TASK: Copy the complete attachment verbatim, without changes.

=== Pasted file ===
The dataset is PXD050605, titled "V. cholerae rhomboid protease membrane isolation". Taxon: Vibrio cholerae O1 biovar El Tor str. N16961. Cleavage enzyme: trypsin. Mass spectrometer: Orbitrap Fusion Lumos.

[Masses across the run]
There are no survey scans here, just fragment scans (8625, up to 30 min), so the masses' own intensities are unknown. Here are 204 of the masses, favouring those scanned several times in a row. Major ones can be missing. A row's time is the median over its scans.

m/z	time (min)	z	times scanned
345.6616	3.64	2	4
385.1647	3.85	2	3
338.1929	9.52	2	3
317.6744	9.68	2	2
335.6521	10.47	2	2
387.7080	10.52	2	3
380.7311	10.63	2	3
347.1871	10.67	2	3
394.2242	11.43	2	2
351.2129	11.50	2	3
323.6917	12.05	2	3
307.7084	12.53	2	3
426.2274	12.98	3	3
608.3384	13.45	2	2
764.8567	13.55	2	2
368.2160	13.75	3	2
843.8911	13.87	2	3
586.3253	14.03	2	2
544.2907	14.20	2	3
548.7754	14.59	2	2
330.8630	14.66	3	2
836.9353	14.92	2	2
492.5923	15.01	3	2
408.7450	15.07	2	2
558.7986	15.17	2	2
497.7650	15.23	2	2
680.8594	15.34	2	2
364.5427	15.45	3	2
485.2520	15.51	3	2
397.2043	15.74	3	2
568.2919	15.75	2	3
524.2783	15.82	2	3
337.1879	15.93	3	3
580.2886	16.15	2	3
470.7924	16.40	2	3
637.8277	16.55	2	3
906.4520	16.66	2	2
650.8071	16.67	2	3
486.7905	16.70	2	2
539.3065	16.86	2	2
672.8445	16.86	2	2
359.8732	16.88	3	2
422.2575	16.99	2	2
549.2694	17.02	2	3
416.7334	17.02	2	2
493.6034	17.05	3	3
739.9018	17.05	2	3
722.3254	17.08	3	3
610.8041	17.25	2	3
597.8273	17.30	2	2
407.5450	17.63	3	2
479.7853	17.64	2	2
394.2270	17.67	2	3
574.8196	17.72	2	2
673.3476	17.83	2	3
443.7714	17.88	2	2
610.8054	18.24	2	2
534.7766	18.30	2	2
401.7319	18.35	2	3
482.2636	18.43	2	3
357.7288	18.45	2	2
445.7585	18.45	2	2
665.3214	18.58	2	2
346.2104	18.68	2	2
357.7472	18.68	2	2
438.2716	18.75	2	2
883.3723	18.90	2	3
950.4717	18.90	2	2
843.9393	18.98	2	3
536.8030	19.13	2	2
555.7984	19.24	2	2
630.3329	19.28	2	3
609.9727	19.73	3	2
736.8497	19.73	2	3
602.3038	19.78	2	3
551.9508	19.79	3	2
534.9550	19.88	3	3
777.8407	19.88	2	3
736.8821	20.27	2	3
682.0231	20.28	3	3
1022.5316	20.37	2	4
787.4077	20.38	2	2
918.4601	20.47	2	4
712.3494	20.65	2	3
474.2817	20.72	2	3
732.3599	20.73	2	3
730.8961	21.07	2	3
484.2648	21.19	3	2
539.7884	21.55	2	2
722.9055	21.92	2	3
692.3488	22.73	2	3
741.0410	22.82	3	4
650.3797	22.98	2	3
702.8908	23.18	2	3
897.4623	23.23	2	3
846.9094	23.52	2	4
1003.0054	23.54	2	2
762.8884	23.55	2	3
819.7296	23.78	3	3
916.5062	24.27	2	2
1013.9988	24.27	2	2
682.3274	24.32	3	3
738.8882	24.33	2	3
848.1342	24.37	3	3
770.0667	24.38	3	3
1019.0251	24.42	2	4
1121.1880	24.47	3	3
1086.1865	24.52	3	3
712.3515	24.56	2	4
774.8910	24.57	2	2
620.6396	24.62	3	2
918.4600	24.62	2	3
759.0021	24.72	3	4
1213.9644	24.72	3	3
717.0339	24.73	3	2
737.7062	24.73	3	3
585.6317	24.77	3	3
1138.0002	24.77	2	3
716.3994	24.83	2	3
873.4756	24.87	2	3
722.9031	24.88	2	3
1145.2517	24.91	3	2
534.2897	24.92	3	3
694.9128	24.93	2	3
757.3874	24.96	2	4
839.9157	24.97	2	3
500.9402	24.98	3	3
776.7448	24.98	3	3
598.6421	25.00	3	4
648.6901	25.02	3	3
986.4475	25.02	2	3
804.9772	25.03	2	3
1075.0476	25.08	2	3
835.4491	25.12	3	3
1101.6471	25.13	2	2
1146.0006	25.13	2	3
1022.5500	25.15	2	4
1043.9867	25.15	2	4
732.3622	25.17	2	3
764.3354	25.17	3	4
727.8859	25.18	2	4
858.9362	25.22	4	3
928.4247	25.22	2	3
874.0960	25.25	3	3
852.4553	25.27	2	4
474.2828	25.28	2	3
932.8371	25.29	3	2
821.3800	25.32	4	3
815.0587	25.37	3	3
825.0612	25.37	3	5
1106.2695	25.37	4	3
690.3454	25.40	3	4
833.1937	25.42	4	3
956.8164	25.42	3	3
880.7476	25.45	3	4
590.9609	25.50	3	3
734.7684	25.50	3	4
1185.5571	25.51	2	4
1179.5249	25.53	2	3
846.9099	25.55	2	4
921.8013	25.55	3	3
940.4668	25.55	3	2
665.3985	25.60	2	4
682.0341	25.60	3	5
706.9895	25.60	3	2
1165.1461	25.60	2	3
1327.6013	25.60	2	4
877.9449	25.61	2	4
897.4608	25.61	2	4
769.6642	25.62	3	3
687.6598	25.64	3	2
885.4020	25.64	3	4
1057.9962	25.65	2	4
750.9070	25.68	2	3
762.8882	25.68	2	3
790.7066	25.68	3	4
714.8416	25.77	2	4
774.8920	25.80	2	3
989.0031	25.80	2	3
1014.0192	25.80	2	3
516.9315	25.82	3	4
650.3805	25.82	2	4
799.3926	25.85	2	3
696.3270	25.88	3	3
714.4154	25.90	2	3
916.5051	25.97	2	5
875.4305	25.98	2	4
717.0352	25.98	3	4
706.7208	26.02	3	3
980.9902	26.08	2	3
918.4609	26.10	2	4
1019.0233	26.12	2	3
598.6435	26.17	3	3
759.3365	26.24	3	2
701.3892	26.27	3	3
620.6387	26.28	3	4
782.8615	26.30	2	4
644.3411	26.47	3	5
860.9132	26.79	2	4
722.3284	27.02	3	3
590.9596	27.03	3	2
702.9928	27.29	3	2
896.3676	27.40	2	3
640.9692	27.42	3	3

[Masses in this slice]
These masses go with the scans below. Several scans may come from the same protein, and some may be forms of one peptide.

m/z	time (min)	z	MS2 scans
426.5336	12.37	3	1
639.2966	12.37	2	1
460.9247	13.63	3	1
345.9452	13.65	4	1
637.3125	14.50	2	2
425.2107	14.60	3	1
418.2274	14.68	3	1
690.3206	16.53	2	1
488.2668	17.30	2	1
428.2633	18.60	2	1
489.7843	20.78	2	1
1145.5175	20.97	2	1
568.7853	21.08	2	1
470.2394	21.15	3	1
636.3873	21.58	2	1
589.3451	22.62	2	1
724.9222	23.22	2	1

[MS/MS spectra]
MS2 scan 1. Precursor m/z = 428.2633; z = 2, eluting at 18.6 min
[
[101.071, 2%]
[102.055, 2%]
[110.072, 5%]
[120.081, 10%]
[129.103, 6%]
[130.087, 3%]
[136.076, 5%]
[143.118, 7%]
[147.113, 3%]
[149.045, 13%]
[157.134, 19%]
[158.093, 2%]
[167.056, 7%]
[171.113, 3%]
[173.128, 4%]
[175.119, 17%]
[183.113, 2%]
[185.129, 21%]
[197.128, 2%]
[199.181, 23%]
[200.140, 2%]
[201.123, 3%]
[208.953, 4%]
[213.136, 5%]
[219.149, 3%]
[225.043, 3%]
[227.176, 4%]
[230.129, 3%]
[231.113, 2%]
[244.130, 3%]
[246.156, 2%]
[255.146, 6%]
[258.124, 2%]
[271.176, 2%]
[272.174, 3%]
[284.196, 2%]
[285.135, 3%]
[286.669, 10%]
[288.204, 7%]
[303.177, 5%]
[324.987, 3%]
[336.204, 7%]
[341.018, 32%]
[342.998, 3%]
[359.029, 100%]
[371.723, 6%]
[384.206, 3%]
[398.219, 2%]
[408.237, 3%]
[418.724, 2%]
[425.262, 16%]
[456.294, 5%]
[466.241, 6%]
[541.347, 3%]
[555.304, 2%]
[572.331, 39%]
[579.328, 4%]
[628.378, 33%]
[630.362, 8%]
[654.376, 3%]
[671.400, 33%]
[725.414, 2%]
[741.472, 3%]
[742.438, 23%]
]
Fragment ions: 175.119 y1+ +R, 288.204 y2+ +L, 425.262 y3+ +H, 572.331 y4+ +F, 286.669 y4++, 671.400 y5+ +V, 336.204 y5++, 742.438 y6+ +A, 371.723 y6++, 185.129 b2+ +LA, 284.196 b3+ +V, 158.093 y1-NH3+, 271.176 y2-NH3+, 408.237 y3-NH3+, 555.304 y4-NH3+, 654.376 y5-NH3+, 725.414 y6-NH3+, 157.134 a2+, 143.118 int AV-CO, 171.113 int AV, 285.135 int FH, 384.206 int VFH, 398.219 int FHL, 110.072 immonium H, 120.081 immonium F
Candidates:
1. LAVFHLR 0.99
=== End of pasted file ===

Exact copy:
The dataset is PXD050605, titled "V. cholerae rhomboid protease membrane isolation". Taxon: Vibrio cholerae O1 biovar El Tor str. N16961. Cleavage enzyme: trypsin. Mass spectrometer: Orbitrap Fusion Lumos.

[Masses across the run]
There are no survey scans here, just fragment scans (8625, up to 30 min), so the masses' own intensities are unknown. Here are 204 of the masses, favouring those scanned several times in a row. Major ones can be missing. A row's time is the median over its scans.

m/z	time (min)	z	times scanned
345.6616	3.64	2	4
385.1647	3.85	2	3
338.1929	9.52	2	3
317.6744	9.68	2	2
335.6521	10.47	2	2
387.7080	10.52	2	3
380.7311	10.63	2	3
347.1871	10.67	2	3
394.2242	11.43	2	2
351.2129	11.50	2	3
323.6917	12.05	2	3
307.7084	12.53	2	3
426.2274	12.98	3	3
608.3384	13.45	2	2
764.8567	13.55	2	2
368.2160	13.75	3	2
843.8911	13.87	2	3
586.3253	14.03	2	2
544.2907	14.20	2	3
548.7754	14.59	2	2
330.8630	14.66	3	2
836.9353	14.92	2	2
492.5923	15.01	3	2
408.7450	15.07	2	2
558.7986	15.17	2	2
497.7650	15.23	2	2
680.8594	15.34	2	2
364.5427	15.45	3	2
485.2520	15.51	3	2
397.2043	15.74	3	2
568.2919	15.75	2	3
524.2783	15.82	2	3
337.1879	15.93	3	3
580.2886	16.15	2	3
470.7924	16.40	2	3
637.8277	16.55	2	3
906.4520	16.66	2	2
650.8071	16.67	2	3
486.7905	16.70	2	2
539.3065	16.86	2	2
672.8445	16.86	2	2
359.8732	16.88	3	2
422.2575	16.99	2	2
549.2694	17.02	2	3
416.7334	17.02	2	2
493.6034	17.05	3	3
739.9018	17.05	2	3
722.3254	17.08	3	3
610.8041	17.25	2	3
597.8273	17.30	2	2
407.5450	17.63	3	2
479.7853	17.64	2	2
394.2270	17.67	2	3
574.8196	17.72	2	2
673.3476	17.83	2	3
443.7714	17.88	2	2
610.8054	18.24	2	2
534.7766	18.30	2	2
401.7319	18.35	2	3
482.2636	18.43	2	3
357.7288	18.45	2	2
445.7585	18.45	2	2
665.3214	18.58	2	2
346.2104	18.68	2	2
357.7472	18.68	2	2
438.2716	18.75	2	2
883.3723	18.90	2	3
950.4717	18.90	2	2
843.9393	18.98	2	3
536.8030	19.13	2	2
555.7984	19.24	2	2
630.3329	19.28	2	3
609.9727	19.73	3	2
736.8497	19.73	2	3
602.3038	19.78	2	3
551.9508	19.79	3	2
534.9550	19.88	3	3
777.8407	19.88	2	3
736.8821	20.27	2	3
682.0231	20.28	3	3
1022.5316	20.37	2	4
787.4077	20.38	2	2
918.4601	20.47	2	4
712.3494	20.65	2	3
474.2817	20.72	2	3
732.3599	20.73	2	3
730.8961	21.07	2	3
484.2648	21.19	3	2
539.7884	21.55	2	2
722.9055	21.92	2	3
692.3488	22.73	2	3
741.0410	22.82	3	4
650.3797	22.98	2	3
702.8908	23.18	2	3
897.4623	23.23	2	3
846.9094	23.52	2	4
1003.0054	23.54	2	2
762.8884	23.55	2	3
819.7296	23.78	3	3
916.5062	24.27	2	2
1013.9988	24.27	2	2
682.3274	24.32	3	3
738.8882	24.33	2	3
848.1342	24.37	3	3
770.0667	24.38	3	3
1019.0251	24.42	2	4
1121.1880	24.47	3	3
1086.1865	24.52	3	3
712.3515	24.56	2	4
774.8910	24.57	2	2
620.6396	24.62	3	2
918.4600	24.62	2	3
759.0021	24.72	3	4
1213.9644	24.72	3	3
717.0339	24.73	3	2
737.7062	24.73	3	3
585.6317	24.77	3	3
1138.0002	24.77	2	3
716.3994	24.83	2	3
873.4756	24.87	2	3
722.9031	24.88	2	3
1145.2517	24.91	3	2
534.2897	24.92	3	3
694.9128	24.93	2	3
757.3874	24.96	2	4
839.9157	24.97	2	3
500.9402	24.98	3	3
776.7448	24.98	3	3
598.6421	25.00	3	4
648.6901	25.02	3	3
986.4475	25.02	2	3
804.9772	25.03	2	3
1075.0476	25.08	2	3
835.4491	25.12	3	3
1101.6471	25.13	2	2
1146.0006	25.13	2	3
1022.5500	25.15	2	4
1043.9867	25.15	2	4
732.3622	25.17	2	3
764.3354	25.17	3	4
727.8859	25.18	2	4
858.9362	25.22	4	3
928.4247	25.22	2	3
874.0960	25.25	3	3
852.4553	25.27	2	4
474.2828	25.28	2	3
932.8371	25.29	3	2
821.3800	25.32	4	3
815.0587	25.37	3	3
825.0612	25.37	3	5
1106.2695	25.37	4	3
690.3454	25.40	3	4
833.1937	25.42	4	3
956.8164	25.42	3	3
880.7476	25.45	3	4
590.9609	25.50	3	3
734.7684	25.50	3	4
1185.5571	25.51	2	4
1179.5249	25.53	2	3
846.9099	25.55	2	4
921.8013	25.55	3	3
940.4668	25.55	3	2
665.3985	25.60	2	4
682.0341	25.60	3	5
706.9895	25.60	3	2
1165.1461	25.60	2	3
1327.6013	25.60	2	4
877.9449	25.61	2	4
897.4608	25.61	2	4
769.6642	25.62	3	3
687.6598	25.64	3	2
885.4020	25.64	3	4
1057.9962	25.65	2	4
750.9070	25.68	2	3
762.8882	25.68	2	3
790.7066	25.68	3	4
714.8416	25.77	2	4
774.8920	25.80	2	3
989.0031	25.80	2	3
1014.0192	25.80	2	3
516.9315	25.82	3	4
650.3805	25.82	2	4
799.3926	25.85	2	3
696.3270	25.88	3	3
714.4154	25.90	2	3
916.5051	25.97	2	5
875.4305	25.98	2	4
717.0352	25.98	3	4
706.7208	26.02	3	3
980.9902	26.08	2	3
918.4609	26.10	2	4
1019.0233	26.12	2	3
598.6435	26.17	3	3
759.3365	26.24	3	2
701.3892	26.27	3	3
620.6387	26.28	3	4
782.8615	26.30	2	4
644.3411	26.47	3	5
860.9132	26.79	2	4
722.3284	27.02	3	3
590.9596	27.03	3	2
702.9928	27.29	3	2
896.3676	27.40	2	3
640.9692	27.42	3	3

[Masses in this slice]
These masses go with the scans below. Several scans may come from the same protein, and some may be forms of one peptide.

m/z	time (min)	z	MS2 scans
426.5336	12.37	3	1
639.2966	12.37	2	1
460.9247	13.63	3	1
345.9452	13.65	4	1
637.3125	14.50	2	2
425.2107	14.60	3	1
418.2274	14.68	3	1
690.3206	16.53	2	1
488.2668	17.30	2	1
428.2633	18.60	2	1
489.7843	20.78	2	1
1145.5175	20.97	2	1
568.7853	21.08	2	1
470.2394	21.15	3	1
636.3873	21.58	2	1
589.3451	22.62	2	1
724.9222	23.22	2	1

[MS/MS spectra]
MS2 scan 1. Precursor m/z = 428.2633; z = 2, eluting at 18.6 min
[
[101.071, 2%]
[102.055, 2%]
[110.072, 5%]
[120.081, 10%]
[129.103, 6%]
[130.087, 3%]
[136.076, 5%]
[143.118, 7%]
[147.113, 3%]
[149.045, 13%]
[157.134, 19%]
[158.093, 2%]
[167.056, 7%]
[171.113, 3%]
[173.128, 4%]
[175.119, 17%]
[183.113, 2%]
[185.129, 21%]
[197.128, 2%]
[199.181, 23%]
[200.140, 2%]
[201.123, 3%]
[208.953, 4%]
[213.136, 5%]
[219.149, 3%]
[225.043, 3%]
[227.176, 4%]
[230.129, 3%]
[231.113, 2%]
[244.130, 3%]
[246.156, 2%]
[255.146, 6%]
[258.124, 2%]
[271.176, 2%]
[272.174, 3%]
[284.196, 2%]
[285.135, 3%]
[286.669, 10%]
[288.204, 7%]
[303.177, 5%]
[324.987, 3%]
[336.204, 7%]
[341.018, 32%]
[342.998, 3%]
[359.029, 100%]
[371.723, 6%]
[384.206, 3%]
[398.219, 2%]
[408.237, 3%]
[418.724, 2%]
[425.262, 16%]
[456.294, 5%]
[466.241, 6%]
[541.347, 3%]
[555.304, 2%]
[572.331, 39%]
[579.328, 4%]
[628.378, 33%]
[630.362, 8%]
[654.376, 3%]
[671.400, 33%]
[725.414, 2%]
[741.472, 3%]
[742.438, 23%]
]
Fragment ions: 175.119 y1+ +R, 288.204 y2+ +L, 425.262 y3+ +H, 572.331 y4+ +F, 286.669 y4++, 671.400 y5+ +V, 336.204 y5++, 742.438 y6+ +A, 371.723 y6++, 185.129 b2+ +LA, 284.196 b3+ +V, 158.093 y1-NH3+, 271.176 y2-NH3+, 408.237 y3-NH3+, 555.304 y4-NH3+, 654.376 y5-NH3+, 725.414 y6-NH3+, 157.134 a2+, 143.118 int AV-CO, 171.113 int AV, 285.135 int FH, 384.206 int VFH, 398.219 int FHL, 110.072 immonium H, 120.081 immonium F
Candidates:
1. LAVFHLR 0.99